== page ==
But if Brazil’s rich have finally bought into the need to diversify into foreign assets and currencies, the execution still needs work. João Albino Winkelmann, the head of Bradesco Private Bank, says that last year was a record one for sending money abroad: "We hadn’t seen that kind of movement since 2002 when Lula was elected and a lot of Brazilians got scared," he says, although he adds that 2002’s flows were substantially larger than those witnessed in 2013. "We have to learn that global diversification is a part of life and do it on an ongoing basis. Brazilians still send money abroad only when they are scared and when they see turmoil or when they feel there is political or economic instability. That’s when they think they should have 10%, 15% or even 20% of their portfolio in hard currency and they don’t care about the exchange rate. In fact, they like [buying] expensive dollars, and then when the dollar falls a bit they relax and only react when the currency goes back up."
|Alexandre Gartner, HSBC’s investment director of private banking in Brazil|
Private banks have been advocating geographical diversification and pitching products to meet this growing demand. HSBC, for example, launched two proprietary funds based onshore that invest in global bonds and equities: one is 60% fixed income and 40% equities and the second split 80/20 over the same asset classes. The investments are global and the currency exposure is unhedged (with weekly reporting in local currency), and because the fund is aiming at diversification for Brazilian investors the exposure is more skewed to developed markets than emerging nations. Gartner says the interest has been strong, despite the R$1 million ($426,700) minimum investment (as stipulated by regulator the CVM for these kinds of investments). Cohn says that BTG Pactual’s wealth management has diversified through its Global Emerging Markets (Gem) hedge fund, which invests in the mortgage and credit markets in many countries in eastern Europe, southeast Asia and Africa: of the $5 billion invested in the fund R$3 billion is from wealth management clients. Cohn also says the bank and many of its clients are positive on opportunities in developed markets, such as US equities: "We still like US equities even though they had a great year in 2013," says Cohn. "Everybody keeps saying they are at record levels – which is true – they are at 1,800 points, but let’s remember that they were at 1,500 10 years ago, so it doesn’t mean that 1,800 is a lot. Maybe we are at the beginning of a stronger cycle and there are some technical reasons – the companies have lots of cash and are doing buybacks [to support the view of continued growth]. We are neutral US fixed income – it had a very bad year last year but we don’t think we will have another bad one. And we like hedge funds in the US – they always generate value. There are always some years that are not good, but in general we like their value proposition."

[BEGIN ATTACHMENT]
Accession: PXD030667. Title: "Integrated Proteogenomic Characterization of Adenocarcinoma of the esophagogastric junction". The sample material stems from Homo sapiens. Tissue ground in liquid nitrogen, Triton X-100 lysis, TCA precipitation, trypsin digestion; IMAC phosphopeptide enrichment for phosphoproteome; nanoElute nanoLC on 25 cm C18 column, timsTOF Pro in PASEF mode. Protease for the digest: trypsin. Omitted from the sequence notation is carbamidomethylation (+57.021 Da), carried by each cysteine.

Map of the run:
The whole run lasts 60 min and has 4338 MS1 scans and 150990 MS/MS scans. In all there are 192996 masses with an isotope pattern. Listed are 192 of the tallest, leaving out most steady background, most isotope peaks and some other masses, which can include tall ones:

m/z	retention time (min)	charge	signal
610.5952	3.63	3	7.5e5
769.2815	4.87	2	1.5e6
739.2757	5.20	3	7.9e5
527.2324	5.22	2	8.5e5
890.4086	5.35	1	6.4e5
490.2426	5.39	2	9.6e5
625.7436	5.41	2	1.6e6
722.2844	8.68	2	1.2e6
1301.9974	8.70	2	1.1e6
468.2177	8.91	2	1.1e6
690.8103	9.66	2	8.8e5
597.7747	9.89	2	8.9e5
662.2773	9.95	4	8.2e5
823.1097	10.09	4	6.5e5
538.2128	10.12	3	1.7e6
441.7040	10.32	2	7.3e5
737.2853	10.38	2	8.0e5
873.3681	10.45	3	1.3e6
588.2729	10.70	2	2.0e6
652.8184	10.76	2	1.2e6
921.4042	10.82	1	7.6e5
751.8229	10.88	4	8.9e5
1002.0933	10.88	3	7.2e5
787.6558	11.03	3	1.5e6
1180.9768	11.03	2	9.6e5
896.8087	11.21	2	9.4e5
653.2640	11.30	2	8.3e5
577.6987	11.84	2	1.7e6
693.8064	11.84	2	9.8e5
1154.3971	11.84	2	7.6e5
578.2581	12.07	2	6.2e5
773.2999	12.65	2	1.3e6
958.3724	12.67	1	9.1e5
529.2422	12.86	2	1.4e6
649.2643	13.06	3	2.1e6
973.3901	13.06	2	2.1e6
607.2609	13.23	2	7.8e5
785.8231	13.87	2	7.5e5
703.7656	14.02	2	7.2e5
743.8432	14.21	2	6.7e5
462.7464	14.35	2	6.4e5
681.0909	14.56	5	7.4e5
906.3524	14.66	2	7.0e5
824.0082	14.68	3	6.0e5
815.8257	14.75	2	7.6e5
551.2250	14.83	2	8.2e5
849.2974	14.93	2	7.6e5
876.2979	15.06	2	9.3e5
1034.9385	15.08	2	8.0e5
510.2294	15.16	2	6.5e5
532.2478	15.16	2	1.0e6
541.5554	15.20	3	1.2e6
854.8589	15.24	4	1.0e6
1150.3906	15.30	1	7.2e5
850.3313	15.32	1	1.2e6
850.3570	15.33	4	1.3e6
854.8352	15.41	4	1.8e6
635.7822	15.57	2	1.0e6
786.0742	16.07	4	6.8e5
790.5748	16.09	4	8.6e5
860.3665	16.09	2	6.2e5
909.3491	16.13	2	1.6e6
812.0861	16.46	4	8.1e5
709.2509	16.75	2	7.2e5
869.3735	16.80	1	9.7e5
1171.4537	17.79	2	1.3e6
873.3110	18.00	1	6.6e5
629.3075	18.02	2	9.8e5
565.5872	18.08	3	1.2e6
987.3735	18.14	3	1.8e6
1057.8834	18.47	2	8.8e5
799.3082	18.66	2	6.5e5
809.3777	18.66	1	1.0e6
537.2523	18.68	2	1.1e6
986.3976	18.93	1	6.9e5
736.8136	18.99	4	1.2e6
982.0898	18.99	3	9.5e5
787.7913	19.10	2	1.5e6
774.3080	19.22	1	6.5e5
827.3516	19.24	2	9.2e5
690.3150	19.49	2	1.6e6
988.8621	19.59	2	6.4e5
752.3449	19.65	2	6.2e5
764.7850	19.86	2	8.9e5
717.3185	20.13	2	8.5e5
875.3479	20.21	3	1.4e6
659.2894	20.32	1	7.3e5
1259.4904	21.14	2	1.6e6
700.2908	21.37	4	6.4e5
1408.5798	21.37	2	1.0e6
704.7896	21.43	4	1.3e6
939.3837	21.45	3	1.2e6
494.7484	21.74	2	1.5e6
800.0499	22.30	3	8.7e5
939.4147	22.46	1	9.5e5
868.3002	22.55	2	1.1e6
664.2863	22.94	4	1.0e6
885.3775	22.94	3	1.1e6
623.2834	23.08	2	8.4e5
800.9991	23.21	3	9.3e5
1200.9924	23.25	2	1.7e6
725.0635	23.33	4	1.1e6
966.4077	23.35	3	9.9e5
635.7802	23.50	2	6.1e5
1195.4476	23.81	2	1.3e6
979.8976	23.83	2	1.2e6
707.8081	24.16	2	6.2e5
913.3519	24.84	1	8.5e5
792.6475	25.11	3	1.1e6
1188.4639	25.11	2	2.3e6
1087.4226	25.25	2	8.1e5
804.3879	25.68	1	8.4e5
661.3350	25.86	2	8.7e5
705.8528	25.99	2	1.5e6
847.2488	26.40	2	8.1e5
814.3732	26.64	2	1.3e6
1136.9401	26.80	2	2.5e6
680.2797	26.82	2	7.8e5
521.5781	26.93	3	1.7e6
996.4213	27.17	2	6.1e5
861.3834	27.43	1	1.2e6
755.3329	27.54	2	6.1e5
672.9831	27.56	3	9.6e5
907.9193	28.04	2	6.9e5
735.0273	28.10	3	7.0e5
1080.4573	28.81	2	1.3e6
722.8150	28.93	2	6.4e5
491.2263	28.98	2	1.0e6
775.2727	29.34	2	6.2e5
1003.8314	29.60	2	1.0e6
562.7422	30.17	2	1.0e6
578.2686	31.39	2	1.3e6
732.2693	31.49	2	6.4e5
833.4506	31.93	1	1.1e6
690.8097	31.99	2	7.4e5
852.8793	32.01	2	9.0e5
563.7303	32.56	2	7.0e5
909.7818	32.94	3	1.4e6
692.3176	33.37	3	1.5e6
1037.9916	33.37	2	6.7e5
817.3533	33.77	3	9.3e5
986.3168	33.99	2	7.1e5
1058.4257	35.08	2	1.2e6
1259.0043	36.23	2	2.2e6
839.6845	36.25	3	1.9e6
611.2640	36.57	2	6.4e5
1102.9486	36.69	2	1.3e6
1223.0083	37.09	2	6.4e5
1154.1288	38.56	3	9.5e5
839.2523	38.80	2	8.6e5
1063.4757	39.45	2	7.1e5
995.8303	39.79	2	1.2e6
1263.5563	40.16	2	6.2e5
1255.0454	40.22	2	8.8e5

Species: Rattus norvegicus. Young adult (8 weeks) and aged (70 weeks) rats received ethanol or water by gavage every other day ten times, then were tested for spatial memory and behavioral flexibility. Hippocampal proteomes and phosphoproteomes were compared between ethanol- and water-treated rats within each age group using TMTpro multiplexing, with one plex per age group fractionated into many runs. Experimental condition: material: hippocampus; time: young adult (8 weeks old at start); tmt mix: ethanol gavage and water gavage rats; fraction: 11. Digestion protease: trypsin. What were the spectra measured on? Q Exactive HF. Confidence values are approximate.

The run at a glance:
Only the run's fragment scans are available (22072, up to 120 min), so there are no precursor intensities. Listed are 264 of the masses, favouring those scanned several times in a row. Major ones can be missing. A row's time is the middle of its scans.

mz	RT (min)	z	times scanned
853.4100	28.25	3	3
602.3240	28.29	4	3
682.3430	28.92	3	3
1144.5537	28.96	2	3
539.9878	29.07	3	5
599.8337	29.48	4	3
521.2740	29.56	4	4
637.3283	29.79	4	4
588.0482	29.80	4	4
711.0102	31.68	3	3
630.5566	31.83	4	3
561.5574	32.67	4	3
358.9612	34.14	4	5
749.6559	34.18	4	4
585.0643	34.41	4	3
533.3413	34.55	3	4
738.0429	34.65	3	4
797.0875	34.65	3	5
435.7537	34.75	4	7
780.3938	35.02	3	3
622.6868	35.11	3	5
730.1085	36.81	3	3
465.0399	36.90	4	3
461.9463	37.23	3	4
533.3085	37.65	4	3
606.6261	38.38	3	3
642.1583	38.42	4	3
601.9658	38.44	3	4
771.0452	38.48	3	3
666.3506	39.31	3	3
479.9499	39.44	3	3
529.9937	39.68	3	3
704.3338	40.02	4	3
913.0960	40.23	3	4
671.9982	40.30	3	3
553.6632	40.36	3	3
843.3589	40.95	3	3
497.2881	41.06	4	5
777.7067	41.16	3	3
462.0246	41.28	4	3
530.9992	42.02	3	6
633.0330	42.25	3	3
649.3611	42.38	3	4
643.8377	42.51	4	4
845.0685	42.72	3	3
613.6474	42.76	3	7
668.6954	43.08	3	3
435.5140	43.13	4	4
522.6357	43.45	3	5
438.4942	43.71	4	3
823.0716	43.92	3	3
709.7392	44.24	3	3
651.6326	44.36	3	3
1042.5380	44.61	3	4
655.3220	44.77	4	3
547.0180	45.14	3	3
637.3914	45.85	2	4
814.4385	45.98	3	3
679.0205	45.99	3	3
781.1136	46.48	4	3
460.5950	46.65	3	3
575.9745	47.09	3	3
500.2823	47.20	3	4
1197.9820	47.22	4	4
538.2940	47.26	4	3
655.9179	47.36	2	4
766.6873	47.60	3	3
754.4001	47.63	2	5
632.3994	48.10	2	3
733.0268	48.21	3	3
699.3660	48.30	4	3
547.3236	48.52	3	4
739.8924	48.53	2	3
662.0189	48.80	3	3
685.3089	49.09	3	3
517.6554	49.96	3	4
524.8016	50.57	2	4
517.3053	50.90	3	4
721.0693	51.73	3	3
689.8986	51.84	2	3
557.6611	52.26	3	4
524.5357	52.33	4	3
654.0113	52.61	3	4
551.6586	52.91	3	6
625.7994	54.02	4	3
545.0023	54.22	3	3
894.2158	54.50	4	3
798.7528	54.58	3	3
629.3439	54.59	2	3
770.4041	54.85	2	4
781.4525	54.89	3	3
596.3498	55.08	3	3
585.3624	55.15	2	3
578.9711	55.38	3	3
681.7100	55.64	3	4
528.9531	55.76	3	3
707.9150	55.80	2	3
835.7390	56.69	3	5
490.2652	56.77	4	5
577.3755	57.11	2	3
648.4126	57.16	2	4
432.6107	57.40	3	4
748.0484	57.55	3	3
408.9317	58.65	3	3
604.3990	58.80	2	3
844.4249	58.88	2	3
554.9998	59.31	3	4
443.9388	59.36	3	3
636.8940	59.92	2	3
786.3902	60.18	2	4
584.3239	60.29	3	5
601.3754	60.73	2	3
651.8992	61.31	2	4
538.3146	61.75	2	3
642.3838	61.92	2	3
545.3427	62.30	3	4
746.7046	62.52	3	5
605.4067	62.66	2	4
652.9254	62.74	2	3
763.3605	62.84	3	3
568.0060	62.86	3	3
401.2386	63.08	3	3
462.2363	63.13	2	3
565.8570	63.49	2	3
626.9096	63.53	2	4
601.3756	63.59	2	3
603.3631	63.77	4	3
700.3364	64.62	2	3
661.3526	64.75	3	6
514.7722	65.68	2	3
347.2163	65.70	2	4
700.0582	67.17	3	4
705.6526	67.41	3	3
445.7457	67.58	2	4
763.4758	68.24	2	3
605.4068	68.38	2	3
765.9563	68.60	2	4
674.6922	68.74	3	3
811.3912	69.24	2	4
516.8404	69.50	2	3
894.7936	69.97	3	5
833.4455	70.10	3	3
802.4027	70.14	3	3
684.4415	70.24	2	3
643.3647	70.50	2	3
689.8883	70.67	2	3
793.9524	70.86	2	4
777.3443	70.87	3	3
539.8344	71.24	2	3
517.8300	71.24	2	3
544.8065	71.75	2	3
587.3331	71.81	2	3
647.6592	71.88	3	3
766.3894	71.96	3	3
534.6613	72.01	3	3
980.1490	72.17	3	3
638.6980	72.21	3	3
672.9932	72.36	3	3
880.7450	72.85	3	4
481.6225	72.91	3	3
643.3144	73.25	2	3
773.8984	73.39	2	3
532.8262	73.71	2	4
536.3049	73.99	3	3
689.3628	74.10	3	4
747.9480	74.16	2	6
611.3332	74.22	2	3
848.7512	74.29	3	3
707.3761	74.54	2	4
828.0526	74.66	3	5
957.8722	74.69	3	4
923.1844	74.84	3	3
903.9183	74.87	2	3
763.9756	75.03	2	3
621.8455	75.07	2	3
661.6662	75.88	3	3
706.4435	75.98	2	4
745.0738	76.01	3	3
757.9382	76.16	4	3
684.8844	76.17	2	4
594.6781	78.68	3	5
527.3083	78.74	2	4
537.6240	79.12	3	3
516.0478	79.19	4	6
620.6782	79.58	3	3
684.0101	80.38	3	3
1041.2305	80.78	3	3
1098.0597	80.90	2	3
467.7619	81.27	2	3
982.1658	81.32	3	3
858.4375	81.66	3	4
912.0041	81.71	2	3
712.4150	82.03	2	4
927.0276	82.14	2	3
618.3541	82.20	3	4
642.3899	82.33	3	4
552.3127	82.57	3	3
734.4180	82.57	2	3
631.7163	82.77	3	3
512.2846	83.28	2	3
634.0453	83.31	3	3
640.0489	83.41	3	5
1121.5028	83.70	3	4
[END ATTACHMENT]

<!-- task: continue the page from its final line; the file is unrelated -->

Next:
If geographical diversification is a revolutionary new rule of investment for private banking clients in Brazil then the appetite for active management is becoming almost as widely accepted, albeit having evolved more gradually. Sylvio Castro, co-chief investment officer of Credit Suisse Hedging-Griffo Private Banking, points to both themes.
"We believe a global equity diversification strategy [rather than focusing on the US] gives our clients more flexibility," he says. "We are not going to purely beta plays, we prefer active managers. We give those managers the flexibility to be in the currency and country that they think has the better alpha potential."